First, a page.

Energy and environmentally intensive wood-pulp paper may now have a revolutionary, sustainable and unexpected competitor: paper made of stone.
While there’s a huge shift to digital in the publishing world, the paper industry is still the fourth largest industrial energy user worldwide. It’s not only a large carbon dioxide emitter, but as toxic pollutants – such as dioxins and sulphur dioxide – enter the water bodies surrounding paper mills, paper production poses a health threat not only to those living in their vicinity, but also the the wider aquatic ecosystem.
But an Australian company has been producing paper that does not require trees. Indeed no timber, water, chlorine or acids are required in their production method, which also has only a third of the carbon footprint of conventional paper production.
Its key ingredient? Stone.
Karst Stone Paper uses abundantly available calcium carbonate – essentially stone – to make their paper product. They explain:
“We repurpose waste stone produced by the mining industry and construction industry, crush it into a powder, and combine it with a non-toxic, recyclable binding agent to make stone paper.”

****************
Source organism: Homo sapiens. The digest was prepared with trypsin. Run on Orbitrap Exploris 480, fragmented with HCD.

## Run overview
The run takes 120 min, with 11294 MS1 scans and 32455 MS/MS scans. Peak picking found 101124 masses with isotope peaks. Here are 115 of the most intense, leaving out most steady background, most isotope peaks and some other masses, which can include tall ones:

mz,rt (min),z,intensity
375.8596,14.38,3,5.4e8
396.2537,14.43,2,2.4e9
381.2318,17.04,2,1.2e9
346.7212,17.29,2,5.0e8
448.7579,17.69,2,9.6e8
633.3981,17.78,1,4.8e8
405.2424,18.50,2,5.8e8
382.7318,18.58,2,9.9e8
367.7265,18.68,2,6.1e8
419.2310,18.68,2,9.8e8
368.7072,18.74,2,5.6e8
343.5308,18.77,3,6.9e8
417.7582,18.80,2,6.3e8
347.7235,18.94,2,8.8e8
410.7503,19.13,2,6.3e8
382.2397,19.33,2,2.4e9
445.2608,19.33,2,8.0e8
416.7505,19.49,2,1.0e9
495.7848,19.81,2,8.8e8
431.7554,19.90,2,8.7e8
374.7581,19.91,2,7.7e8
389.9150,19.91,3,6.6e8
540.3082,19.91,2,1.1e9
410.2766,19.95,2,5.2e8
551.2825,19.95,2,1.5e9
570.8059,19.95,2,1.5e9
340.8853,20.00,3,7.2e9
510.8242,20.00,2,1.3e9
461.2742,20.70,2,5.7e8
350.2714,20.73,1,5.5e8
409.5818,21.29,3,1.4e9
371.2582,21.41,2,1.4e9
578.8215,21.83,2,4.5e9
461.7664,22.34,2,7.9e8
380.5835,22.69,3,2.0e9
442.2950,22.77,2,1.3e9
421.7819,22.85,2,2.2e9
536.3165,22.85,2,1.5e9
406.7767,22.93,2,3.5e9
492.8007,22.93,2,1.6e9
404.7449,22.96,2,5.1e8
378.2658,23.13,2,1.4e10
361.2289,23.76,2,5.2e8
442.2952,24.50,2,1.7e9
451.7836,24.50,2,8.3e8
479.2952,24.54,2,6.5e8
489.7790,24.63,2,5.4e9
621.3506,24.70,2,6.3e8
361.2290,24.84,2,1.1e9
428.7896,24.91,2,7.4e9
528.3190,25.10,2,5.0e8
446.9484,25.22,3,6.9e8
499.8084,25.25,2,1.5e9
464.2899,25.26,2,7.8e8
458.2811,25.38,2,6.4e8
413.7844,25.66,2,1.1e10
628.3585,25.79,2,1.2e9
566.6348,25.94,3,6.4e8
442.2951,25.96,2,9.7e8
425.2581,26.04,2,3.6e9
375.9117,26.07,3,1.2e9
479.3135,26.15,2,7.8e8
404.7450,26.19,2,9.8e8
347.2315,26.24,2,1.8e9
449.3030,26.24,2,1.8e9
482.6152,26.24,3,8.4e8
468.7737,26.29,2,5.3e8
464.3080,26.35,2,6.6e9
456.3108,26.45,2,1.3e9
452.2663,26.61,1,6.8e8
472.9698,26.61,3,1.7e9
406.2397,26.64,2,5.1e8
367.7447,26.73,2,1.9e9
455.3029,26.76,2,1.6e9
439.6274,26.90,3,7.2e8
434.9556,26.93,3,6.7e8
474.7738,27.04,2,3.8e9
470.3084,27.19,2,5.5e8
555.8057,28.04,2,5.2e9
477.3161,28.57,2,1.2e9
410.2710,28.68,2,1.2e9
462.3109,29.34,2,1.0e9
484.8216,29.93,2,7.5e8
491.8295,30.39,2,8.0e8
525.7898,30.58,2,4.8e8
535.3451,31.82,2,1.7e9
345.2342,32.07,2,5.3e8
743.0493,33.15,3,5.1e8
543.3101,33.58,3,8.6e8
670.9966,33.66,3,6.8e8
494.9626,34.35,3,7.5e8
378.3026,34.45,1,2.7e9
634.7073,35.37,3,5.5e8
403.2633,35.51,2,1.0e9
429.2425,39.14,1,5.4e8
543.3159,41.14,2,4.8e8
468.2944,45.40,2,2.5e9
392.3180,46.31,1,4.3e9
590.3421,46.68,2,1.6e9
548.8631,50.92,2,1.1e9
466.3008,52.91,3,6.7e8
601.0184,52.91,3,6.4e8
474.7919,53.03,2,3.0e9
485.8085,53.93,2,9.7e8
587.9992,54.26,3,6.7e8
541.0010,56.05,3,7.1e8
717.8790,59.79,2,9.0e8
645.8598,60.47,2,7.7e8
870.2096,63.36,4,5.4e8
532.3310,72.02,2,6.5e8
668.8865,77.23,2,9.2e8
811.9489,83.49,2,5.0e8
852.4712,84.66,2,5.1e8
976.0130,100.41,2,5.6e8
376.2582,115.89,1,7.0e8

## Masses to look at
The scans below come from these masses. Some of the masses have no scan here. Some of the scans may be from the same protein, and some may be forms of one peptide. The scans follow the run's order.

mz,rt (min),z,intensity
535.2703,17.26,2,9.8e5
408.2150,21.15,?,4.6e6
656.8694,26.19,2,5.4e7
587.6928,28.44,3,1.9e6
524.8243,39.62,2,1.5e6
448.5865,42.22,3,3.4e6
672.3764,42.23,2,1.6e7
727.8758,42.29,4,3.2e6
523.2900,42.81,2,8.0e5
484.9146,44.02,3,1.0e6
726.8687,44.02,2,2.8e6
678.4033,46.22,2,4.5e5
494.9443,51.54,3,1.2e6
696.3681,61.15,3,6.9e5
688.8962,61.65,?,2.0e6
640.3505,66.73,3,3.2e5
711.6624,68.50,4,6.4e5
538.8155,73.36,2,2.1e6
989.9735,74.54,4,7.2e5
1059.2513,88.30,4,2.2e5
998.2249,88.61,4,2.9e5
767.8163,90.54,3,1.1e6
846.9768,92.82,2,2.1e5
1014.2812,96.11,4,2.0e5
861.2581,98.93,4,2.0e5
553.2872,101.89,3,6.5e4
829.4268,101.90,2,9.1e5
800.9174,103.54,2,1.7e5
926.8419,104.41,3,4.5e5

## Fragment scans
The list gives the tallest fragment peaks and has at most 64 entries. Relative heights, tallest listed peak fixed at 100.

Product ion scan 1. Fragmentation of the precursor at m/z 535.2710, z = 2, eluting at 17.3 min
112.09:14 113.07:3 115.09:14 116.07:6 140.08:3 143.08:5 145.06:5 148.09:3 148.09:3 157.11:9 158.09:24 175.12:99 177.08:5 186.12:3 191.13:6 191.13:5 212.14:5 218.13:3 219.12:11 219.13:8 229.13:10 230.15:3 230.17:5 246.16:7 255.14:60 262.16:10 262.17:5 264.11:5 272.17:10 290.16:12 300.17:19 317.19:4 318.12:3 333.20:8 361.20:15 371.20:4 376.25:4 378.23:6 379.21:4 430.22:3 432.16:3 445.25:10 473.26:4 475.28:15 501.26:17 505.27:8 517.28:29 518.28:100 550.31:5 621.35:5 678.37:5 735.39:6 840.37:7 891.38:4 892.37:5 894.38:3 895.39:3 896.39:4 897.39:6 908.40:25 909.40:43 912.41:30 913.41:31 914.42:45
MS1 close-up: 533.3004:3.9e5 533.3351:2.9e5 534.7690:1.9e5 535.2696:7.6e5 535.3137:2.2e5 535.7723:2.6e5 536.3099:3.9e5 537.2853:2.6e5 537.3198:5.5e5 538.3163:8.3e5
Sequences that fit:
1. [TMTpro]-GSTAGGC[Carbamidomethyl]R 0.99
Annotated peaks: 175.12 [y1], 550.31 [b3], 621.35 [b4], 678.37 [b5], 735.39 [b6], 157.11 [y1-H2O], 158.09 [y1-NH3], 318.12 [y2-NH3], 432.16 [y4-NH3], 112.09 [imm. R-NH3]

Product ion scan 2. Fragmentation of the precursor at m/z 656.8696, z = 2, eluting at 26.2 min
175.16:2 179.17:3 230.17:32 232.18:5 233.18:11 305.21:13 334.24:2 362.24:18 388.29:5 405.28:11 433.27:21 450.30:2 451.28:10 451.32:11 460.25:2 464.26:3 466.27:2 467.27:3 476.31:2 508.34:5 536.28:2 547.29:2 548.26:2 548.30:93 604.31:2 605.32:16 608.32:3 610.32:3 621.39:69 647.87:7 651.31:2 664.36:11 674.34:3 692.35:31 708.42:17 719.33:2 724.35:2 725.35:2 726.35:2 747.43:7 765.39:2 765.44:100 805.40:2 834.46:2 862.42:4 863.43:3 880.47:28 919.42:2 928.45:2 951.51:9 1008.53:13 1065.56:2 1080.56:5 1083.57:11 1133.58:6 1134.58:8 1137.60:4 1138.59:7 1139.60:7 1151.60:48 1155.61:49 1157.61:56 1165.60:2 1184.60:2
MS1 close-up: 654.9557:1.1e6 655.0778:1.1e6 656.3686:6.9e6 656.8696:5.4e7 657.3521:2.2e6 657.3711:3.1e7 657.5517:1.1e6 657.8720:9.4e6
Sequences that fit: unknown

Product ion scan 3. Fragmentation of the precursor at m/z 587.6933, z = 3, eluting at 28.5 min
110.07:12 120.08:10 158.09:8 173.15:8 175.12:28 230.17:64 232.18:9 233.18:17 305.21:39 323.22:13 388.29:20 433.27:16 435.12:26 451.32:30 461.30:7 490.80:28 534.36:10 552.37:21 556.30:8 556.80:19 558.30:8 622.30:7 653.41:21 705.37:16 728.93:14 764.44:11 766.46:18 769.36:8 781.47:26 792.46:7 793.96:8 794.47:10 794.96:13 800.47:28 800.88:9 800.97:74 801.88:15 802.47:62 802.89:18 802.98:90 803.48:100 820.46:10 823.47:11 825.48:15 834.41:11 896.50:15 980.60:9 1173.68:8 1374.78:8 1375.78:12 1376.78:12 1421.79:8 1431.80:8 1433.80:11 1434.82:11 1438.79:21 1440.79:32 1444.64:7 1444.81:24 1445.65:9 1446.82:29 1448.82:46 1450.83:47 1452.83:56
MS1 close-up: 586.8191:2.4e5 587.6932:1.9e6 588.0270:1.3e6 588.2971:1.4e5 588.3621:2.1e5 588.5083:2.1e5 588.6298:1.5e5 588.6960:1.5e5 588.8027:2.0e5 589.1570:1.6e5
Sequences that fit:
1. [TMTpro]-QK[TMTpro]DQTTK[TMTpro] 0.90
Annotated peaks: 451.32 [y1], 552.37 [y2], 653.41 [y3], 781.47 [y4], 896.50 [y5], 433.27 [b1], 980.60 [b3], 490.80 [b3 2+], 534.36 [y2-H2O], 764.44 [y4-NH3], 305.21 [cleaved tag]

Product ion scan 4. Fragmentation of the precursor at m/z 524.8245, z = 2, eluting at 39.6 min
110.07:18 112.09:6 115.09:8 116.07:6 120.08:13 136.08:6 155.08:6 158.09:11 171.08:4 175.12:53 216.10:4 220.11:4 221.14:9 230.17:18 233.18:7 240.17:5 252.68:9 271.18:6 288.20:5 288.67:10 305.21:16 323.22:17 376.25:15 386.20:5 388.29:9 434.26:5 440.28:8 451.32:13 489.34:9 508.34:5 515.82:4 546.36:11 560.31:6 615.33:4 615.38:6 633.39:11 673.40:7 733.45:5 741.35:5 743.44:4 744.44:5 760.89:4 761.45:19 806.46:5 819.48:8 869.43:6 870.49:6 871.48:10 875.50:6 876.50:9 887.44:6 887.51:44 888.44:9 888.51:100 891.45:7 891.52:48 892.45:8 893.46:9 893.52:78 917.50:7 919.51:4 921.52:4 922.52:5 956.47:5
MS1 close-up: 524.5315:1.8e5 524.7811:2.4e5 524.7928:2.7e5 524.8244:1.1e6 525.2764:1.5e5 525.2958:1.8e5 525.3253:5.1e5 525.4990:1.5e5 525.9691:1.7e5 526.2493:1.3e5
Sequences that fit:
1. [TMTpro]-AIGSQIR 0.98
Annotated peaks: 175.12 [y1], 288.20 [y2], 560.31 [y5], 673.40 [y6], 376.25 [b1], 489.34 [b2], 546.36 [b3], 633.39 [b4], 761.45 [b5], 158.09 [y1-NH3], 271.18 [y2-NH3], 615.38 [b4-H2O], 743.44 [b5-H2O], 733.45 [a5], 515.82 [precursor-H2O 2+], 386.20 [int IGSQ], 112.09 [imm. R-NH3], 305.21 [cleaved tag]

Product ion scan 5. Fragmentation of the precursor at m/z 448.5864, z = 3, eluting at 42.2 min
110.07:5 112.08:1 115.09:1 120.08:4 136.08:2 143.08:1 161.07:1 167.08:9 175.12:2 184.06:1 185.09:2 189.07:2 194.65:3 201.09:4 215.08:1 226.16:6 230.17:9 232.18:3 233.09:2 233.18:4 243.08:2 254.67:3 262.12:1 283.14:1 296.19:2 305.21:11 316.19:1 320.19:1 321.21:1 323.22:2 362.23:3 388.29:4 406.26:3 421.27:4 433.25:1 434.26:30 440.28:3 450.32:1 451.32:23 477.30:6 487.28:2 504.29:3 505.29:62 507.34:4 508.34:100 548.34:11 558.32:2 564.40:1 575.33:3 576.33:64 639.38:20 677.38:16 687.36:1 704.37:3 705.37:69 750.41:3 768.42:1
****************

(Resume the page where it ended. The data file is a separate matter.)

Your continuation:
A Smaller Footprint And a Much Stronger Product
According to their website, one ton of traditional wood-pulp paper requires around 18 tall trees and 2770 litres of water. Moreover, even when traditional paper is recycled (a process which is possible up to 7 times), additional virgin fibres are still required each time, making paper-recycling not a real long-term sustainable solution.
In comparison, stone paper requires not a single drop of water and not a single tree, and it also generates no toxic by-products or waste. Not only is its footprint much smaller (60% smaller according to their website), but the end product is paper which is actually smoother, whiter, and even tear and water-proof.
Also, stone paper products can be recycled together with traditional paper products, while burning them simply reduces them back to calcium carbonate (chalk powder), which can be further utilised. Or they can biodegrade naturally in nine to twelve months. Although to be completely clean and safe at this point, the inks used to write on them would also have to be environmentally friendly.
Stone paper products do sound revolutionary and I am certainly keen to try them out, although with their warehouses being based in the US and Australia, shipping them around the globe certainly won’t do much to help their carbon footprint.
Here is a short video from Karst Stone Paper: